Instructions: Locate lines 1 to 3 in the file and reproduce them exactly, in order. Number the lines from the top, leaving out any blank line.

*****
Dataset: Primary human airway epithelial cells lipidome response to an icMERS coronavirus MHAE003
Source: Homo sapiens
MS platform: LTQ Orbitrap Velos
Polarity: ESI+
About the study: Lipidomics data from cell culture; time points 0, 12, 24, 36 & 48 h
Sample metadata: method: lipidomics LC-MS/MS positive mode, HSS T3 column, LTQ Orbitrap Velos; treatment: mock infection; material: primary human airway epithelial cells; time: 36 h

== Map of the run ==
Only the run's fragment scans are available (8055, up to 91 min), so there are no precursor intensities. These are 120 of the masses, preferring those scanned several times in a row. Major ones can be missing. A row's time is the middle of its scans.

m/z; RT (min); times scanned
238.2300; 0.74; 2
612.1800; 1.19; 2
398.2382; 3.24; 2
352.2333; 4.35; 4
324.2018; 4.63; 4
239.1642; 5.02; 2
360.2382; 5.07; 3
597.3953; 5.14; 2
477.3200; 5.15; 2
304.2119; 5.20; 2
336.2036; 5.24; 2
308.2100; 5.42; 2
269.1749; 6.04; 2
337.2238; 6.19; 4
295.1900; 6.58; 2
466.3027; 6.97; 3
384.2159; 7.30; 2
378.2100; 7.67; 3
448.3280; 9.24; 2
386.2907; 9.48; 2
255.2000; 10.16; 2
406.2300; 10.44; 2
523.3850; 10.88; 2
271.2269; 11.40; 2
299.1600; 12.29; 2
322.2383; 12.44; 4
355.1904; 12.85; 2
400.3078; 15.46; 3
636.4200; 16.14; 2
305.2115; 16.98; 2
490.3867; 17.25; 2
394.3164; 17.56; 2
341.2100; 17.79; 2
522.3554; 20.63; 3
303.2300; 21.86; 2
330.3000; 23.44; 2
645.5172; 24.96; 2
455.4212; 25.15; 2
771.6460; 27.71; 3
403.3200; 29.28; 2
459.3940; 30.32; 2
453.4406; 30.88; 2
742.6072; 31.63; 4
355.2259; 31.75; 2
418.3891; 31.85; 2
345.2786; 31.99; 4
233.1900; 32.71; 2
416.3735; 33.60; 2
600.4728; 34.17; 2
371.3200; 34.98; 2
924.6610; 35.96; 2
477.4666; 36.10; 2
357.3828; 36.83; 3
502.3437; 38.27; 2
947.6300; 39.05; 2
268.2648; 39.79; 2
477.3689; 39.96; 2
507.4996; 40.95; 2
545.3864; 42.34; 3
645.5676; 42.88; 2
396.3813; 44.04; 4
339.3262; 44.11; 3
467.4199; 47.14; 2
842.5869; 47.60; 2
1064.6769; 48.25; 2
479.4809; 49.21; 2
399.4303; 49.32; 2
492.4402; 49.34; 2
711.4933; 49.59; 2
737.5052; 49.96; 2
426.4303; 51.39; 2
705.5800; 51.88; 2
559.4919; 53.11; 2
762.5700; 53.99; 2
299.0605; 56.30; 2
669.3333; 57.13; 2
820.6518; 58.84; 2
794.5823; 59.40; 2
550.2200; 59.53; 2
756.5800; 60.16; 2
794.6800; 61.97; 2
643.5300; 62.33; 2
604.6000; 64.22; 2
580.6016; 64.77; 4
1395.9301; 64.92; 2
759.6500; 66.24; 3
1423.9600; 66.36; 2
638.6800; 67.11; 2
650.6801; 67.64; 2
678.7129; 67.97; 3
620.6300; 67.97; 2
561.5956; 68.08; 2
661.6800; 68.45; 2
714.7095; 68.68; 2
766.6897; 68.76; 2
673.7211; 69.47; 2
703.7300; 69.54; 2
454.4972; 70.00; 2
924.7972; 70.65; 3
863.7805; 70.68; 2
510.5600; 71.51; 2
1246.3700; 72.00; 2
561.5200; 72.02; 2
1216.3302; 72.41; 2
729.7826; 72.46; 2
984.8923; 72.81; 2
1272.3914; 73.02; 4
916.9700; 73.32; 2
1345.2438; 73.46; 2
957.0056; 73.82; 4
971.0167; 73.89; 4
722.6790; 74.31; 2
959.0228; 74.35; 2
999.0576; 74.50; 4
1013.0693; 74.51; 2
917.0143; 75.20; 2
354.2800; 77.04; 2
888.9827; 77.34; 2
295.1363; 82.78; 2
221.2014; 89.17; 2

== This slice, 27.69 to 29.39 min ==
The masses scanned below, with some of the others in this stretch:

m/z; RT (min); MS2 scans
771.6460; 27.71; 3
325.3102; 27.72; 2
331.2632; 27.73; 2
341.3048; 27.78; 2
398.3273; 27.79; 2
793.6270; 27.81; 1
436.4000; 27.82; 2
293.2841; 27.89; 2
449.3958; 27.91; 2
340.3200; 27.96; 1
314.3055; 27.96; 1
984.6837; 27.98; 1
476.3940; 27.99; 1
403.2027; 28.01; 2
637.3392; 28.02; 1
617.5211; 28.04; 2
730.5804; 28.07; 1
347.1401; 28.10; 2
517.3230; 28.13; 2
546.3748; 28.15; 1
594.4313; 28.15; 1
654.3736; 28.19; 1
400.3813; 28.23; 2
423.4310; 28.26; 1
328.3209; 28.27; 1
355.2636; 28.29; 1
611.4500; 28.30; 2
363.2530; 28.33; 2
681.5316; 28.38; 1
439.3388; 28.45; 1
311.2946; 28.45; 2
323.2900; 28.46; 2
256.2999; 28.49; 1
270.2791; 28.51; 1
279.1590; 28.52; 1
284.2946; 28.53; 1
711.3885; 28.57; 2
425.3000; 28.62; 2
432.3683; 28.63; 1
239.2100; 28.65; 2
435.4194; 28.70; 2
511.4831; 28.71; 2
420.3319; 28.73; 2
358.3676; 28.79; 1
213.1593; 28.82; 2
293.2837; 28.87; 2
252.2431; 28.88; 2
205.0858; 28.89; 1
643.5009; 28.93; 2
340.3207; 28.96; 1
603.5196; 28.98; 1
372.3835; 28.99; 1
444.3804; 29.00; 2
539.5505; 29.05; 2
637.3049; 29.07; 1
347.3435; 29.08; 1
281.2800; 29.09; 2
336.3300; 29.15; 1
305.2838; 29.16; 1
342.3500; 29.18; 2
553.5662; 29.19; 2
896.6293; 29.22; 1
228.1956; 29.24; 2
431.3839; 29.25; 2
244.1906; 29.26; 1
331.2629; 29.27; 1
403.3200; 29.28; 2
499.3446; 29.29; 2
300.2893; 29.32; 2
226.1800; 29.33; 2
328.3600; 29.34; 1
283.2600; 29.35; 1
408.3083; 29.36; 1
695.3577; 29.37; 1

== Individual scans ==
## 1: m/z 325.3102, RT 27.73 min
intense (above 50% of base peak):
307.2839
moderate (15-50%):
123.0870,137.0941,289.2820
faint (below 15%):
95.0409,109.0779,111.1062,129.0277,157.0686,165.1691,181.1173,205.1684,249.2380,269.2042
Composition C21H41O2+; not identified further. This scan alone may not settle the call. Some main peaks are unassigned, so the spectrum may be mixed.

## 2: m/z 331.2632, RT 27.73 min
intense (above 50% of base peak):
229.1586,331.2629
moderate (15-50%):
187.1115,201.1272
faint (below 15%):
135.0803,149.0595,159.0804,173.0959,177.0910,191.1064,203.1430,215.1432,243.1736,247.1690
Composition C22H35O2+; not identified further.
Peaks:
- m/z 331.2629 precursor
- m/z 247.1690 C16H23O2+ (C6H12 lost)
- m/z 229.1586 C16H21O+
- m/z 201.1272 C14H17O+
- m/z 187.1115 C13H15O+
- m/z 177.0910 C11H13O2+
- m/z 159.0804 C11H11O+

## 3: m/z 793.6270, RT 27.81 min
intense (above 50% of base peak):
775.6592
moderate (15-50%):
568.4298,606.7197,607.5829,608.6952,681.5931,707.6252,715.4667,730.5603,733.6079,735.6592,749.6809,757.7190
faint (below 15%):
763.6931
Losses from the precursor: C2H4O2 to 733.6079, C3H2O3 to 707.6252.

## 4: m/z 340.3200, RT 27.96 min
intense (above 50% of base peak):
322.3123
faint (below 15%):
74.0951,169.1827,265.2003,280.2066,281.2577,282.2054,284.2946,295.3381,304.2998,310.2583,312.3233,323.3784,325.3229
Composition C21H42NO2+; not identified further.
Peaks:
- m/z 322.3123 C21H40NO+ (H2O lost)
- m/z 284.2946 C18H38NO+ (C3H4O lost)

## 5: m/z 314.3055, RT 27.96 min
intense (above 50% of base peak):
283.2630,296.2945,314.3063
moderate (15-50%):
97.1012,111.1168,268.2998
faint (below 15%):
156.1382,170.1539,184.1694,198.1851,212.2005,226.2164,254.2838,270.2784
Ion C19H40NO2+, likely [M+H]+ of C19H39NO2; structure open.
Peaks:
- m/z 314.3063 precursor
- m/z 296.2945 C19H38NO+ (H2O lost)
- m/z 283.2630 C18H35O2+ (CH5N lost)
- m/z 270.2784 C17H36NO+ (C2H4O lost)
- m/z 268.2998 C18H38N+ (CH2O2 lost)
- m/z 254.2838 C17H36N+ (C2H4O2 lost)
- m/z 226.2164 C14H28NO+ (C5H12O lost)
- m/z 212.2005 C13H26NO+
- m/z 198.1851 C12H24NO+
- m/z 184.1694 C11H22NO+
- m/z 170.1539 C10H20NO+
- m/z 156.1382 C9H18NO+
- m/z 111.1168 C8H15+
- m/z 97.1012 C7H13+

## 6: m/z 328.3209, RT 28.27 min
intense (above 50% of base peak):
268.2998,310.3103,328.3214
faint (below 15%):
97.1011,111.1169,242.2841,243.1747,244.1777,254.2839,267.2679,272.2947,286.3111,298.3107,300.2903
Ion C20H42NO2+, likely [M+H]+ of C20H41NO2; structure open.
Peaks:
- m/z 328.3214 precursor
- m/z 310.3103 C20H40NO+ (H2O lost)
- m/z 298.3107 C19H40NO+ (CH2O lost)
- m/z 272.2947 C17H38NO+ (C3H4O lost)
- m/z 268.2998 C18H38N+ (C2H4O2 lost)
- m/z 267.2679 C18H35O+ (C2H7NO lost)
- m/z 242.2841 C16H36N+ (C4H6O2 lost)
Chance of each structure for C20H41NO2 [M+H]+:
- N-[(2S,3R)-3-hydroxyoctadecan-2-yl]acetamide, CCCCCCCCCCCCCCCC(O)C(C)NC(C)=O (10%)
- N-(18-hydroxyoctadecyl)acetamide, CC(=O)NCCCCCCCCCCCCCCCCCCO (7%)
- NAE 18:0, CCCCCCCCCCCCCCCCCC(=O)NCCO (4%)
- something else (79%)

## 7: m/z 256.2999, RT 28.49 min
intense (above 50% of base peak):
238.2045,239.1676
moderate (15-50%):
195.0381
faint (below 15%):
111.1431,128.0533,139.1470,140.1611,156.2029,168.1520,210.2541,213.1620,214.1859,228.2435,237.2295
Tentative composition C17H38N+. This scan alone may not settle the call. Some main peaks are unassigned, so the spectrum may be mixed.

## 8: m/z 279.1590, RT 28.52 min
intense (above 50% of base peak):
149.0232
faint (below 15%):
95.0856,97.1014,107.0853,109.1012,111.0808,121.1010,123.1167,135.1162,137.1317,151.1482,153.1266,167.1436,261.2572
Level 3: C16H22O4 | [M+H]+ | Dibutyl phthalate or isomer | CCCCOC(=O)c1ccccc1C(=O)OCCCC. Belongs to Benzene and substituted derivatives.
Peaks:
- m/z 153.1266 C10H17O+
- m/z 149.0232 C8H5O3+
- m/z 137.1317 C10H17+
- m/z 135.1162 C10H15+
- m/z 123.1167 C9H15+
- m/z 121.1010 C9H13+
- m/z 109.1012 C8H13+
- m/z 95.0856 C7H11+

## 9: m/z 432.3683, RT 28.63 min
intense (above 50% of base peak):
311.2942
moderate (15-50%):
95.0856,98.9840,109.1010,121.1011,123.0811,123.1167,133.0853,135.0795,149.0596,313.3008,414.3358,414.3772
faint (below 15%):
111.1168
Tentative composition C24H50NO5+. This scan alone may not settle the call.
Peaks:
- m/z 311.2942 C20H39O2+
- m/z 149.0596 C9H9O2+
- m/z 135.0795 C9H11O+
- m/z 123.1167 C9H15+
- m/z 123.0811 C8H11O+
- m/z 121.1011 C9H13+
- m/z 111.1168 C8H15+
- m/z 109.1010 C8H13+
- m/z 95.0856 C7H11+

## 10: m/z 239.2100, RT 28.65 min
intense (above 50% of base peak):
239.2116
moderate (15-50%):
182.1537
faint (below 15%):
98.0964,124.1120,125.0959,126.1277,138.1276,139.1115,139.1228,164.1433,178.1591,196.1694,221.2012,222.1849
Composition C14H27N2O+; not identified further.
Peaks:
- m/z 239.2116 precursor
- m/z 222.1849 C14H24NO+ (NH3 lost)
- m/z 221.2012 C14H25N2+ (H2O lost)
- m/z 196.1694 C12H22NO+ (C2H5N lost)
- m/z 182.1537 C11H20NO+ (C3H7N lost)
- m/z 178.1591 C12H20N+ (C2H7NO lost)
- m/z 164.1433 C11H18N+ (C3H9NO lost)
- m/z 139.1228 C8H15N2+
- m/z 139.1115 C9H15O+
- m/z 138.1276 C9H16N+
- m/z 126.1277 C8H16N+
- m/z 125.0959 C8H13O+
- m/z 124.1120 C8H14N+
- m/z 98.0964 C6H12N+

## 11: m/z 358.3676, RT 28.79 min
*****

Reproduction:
Dataset: Primary human airway epithelial cells lipidome response to an icMERS coronavirus MHAE003
Source: Homo sapiens
MS platform: LTQ Orbitrap Velos